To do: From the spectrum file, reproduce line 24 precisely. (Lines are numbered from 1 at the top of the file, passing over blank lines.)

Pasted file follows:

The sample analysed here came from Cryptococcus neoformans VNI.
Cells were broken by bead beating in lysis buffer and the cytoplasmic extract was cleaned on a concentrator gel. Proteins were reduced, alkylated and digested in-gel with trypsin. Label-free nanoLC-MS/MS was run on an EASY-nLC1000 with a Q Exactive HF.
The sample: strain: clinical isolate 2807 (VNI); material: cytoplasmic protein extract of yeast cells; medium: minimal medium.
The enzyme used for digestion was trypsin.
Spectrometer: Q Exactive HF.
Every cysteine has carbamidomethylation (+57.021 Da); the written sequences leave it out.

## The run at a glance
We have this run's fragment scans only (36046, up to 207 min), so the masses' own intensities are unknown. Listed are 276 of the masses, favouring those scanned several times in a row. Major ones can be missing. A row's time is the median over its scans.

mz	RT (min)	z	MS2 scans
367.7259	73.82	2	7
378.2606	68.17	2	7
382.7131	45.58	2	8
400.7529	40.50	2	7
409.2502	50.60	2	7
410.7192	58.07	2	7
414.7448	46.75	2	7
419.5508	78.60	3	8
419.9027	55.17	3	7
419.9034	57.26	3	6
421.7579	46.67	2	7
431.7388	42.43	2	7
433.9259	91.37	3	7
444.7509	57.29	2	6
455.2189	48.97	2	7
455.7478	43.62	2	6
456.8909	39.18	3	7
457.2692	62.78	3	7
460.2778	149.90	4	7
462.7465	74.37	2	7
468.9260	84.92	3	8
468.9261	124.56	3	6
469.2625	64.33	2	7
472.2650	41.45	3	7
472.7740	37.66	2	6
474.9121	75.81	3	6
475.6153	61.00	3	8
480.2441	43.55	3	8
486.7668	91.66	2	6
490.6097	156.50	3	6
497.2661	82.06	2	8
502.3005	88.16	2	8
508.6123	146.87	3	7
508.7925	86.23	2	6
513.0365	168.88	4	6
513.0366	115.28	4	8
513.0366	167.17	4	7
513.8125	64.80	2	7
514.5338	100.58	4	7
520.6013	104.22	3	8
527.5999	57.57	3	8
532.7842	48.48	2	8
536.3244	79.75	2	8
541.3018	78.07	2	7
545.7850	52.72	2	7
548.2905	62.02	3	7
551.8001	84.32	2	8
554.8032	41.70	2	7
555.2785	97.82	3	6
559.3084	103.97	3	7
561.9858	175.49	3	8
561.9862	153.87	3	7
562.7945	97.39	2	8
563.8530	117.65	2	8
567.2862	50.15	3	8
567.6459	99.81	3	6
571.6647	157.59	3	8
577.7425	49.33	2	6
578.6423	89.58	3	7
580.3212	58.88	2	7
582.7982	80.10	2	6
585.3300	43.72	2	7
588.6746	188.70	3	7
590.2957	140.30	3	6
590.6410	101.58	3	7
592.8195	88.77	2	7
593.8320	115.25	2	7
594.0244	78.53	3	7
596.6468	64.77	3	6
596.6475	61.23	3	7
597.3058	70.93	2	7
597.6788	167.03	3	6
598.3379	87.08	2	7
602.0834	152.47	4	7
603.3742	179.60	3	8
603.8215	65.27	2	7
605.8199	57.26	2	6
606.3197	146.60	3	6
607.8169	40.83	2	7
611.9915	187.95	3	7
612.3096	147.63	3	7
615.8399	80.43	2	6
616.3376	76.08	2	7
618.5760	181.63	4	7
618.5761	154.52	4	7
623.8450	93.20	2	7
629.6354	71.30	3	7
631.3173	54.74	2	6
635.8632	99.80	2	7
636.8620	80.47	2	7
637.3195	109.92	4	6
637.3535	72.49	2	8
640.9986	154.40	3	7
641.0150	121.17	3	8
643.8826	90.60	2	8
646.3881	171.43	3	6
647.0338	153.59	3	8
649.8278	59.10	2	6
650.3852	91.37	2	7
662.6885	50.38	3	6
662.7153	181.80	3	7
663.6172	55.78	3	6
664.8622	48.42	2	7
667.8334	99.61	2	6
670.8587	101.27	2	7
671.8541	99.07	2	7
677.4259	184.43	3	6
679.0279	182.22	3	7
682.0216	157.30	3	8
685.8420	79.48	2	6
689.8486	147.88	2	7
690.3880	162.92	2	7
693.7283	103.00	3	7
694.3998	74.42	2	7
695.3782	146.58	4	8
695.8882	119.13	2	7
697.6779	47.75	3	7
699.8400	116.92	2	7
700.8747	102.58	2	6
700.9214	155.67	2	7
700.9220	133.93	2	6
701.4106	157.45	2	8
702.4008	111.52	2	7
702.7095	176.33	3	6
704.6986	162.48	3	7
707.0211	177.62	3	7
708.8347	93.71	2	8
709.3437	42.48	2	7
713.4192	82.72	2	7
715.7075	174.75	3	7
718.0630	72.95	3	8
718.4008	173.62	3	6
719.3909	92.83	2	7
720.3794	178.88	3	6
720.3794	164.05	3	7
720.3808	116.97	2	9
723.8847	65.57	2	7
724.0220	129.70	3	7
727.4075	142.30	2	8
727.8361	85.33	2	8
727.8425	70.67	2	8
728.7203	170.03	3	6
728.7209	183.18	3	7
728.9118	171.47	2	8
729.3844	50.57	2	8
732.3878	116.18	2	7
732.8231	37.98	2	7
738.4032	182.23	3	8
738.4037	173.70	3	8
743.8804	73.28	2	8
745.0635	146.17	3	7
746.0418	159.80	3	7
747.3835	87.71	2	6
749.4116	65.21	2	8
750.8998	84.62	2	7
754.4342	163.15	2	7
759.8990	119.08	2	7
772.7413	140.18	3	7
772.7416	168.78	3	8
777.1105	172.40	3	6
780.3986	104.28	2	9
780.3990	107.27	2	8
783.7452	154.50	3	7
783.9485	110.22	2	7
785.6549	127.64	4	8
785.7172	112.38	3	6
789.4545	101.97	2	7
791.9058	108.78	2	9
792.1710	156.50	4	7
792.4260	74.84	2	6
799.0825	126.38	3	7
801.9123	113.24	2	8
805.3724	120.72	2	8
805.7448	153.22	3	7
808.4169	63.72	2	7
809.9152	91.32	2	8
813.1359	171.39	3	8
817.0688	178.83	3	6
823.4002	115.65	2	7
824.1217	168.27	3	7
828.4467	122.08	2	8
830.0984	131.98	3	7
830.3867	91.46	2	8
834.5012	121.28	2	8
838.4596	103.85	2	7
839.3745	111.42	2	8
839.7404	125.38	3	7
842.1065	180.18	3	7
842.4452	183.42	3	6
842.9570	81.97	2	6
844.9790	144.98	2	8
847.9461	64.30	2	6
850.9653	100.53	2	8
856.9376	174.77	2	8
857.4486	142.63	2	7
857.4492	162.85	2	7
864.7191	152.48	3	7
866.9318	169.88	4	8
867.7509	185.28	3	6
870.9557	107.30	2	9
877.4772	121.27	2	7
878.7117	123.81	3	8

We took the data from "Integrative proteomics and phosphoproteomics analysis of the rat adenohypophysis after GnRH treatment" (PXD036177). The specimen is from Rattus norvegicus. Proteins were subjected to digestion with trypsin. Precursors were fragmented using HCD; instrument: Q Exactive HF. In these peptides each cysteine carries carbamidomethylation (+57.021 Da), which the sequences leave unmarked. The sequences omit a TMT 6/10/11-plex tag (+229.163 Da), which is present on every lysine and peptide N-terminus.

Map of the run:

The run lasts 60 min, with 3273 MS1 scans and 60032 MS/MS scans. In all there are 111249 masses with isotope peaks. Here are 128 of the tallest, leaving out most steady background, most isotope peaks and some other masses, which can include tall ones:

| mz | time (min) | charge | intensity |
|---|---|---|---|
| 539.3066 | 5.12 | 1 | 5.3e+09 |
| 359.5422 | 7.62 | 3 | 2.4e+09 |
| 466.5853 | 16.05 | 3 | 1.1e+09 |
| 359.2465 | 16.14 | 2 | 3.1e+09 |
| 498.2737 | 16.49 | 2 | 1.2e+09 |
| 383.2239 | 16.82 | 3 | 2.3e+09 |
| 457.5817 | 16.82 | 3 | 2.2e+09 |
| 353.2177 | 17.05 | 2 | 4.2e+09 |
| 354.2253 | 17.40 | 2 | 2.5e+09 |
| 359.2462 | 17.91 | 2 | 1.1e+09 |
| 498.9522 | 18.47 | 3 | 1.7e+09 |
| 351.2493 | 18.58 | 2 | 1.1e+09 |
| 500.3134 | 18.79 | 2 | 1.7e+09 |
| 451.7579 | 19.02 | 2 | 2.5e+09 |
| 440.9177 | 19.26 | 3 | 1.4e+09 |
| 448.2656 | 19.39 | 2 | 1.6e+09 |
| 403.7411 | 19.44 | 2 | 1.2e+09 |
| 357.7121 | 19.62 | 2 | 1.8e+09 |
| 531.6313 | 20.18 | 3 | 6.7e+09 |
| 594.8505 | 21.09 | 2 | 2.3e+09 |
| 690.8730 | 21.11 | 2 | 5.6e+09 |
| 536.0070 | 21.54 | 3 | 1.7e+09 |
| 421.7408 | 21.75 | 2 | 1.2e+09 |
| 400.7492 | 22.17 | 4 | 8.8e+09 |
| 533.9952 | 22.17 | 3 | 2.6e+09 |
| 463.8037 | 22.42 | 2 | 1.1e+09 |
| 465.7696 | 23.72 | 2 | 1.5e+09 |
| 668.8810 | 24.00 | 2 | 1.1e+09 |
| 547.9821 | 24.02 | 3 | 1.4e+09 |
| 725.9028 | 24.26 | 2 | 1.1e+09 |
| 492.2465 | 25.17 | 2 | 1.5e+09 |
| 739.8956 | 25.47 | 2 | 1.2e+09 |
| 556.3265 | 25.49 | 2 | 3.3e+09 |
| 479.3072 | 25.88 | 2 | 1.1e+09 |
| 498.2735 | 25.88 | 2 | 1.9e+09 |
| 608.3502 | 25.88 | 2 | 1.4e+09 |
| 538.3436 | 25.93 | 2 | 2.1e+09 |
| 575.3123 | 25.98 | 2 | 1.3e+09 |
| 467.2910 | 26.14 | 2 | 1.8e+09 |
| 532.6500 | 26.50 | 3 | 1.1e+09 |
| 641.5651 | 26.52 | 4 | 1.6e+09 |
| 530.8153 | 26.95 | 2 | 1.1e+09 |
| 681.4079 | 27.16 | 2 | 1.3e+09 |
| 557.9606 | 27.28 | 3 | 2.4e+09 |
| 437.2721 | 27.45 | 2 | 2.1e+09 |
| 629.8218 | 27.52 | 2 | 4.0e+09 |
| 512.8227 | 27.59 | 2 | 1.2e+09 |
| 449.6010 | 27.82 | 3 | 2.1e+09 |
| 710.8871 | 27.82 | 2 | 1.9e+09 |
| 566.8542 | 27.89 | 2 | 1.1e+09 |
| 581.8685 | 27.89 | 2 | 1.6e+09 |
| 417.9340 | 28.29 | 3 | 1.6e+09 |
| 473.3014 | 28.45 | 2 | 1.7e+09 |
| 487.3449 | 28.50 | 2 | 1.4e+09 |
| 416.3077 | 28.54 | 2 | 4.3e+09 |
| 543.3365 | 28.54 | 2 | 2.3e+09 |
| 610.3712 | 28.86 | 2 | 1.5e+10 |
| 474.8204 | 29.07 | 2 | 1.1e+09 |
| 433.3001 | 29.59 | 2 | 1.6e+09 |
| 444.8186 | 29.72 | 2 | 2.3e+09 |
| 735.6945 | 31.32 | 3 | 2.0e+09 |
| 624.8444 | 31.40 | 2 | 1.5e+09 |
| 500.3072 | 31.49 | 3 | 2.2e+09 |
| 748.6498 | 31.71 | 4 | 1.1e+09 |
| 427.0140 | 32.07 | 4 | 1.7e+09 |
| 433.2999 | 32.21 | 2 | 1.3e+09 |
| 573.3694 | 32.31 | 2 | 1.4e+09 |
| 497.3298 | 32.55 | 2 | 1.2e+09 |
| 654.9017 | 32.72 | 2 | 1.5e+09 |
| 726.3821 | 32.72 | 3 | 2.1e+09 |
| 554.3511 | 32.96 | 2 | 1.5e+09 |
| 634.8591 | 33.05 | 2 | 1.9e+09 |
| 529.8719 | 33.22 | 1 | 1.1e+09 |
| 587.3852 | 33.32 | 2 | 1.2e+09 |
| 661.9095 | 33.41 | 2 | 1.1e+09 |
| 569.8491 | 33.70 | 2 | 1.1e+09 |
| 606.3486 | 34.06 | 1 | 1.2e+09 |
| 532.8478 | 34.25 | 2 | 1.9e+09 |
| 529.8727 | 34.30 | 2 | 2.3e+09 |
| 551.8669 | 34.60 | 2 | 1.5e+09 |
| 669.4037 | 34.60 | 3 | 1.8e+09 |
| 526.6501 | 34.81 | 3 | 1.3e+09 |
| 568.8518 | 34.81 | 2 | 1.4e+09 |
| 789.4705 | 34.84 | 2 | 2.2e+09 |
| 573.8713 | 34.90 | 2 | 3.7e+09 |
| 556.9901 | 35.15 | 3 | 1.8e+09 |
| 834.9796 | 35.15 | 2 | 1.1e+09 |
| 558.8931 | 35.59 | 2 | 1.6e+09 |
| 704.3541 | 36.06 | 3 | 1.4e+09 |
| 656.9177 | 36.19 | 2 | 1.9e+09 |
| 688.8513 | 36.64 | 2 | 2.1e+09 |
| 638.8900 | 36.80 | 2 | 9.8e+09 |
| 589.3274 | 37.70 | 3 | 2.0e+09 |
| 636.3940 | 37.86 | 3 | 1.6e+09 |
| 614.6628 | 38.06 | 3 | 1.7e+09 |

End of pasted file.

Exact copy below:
455.2189	48.97	2	7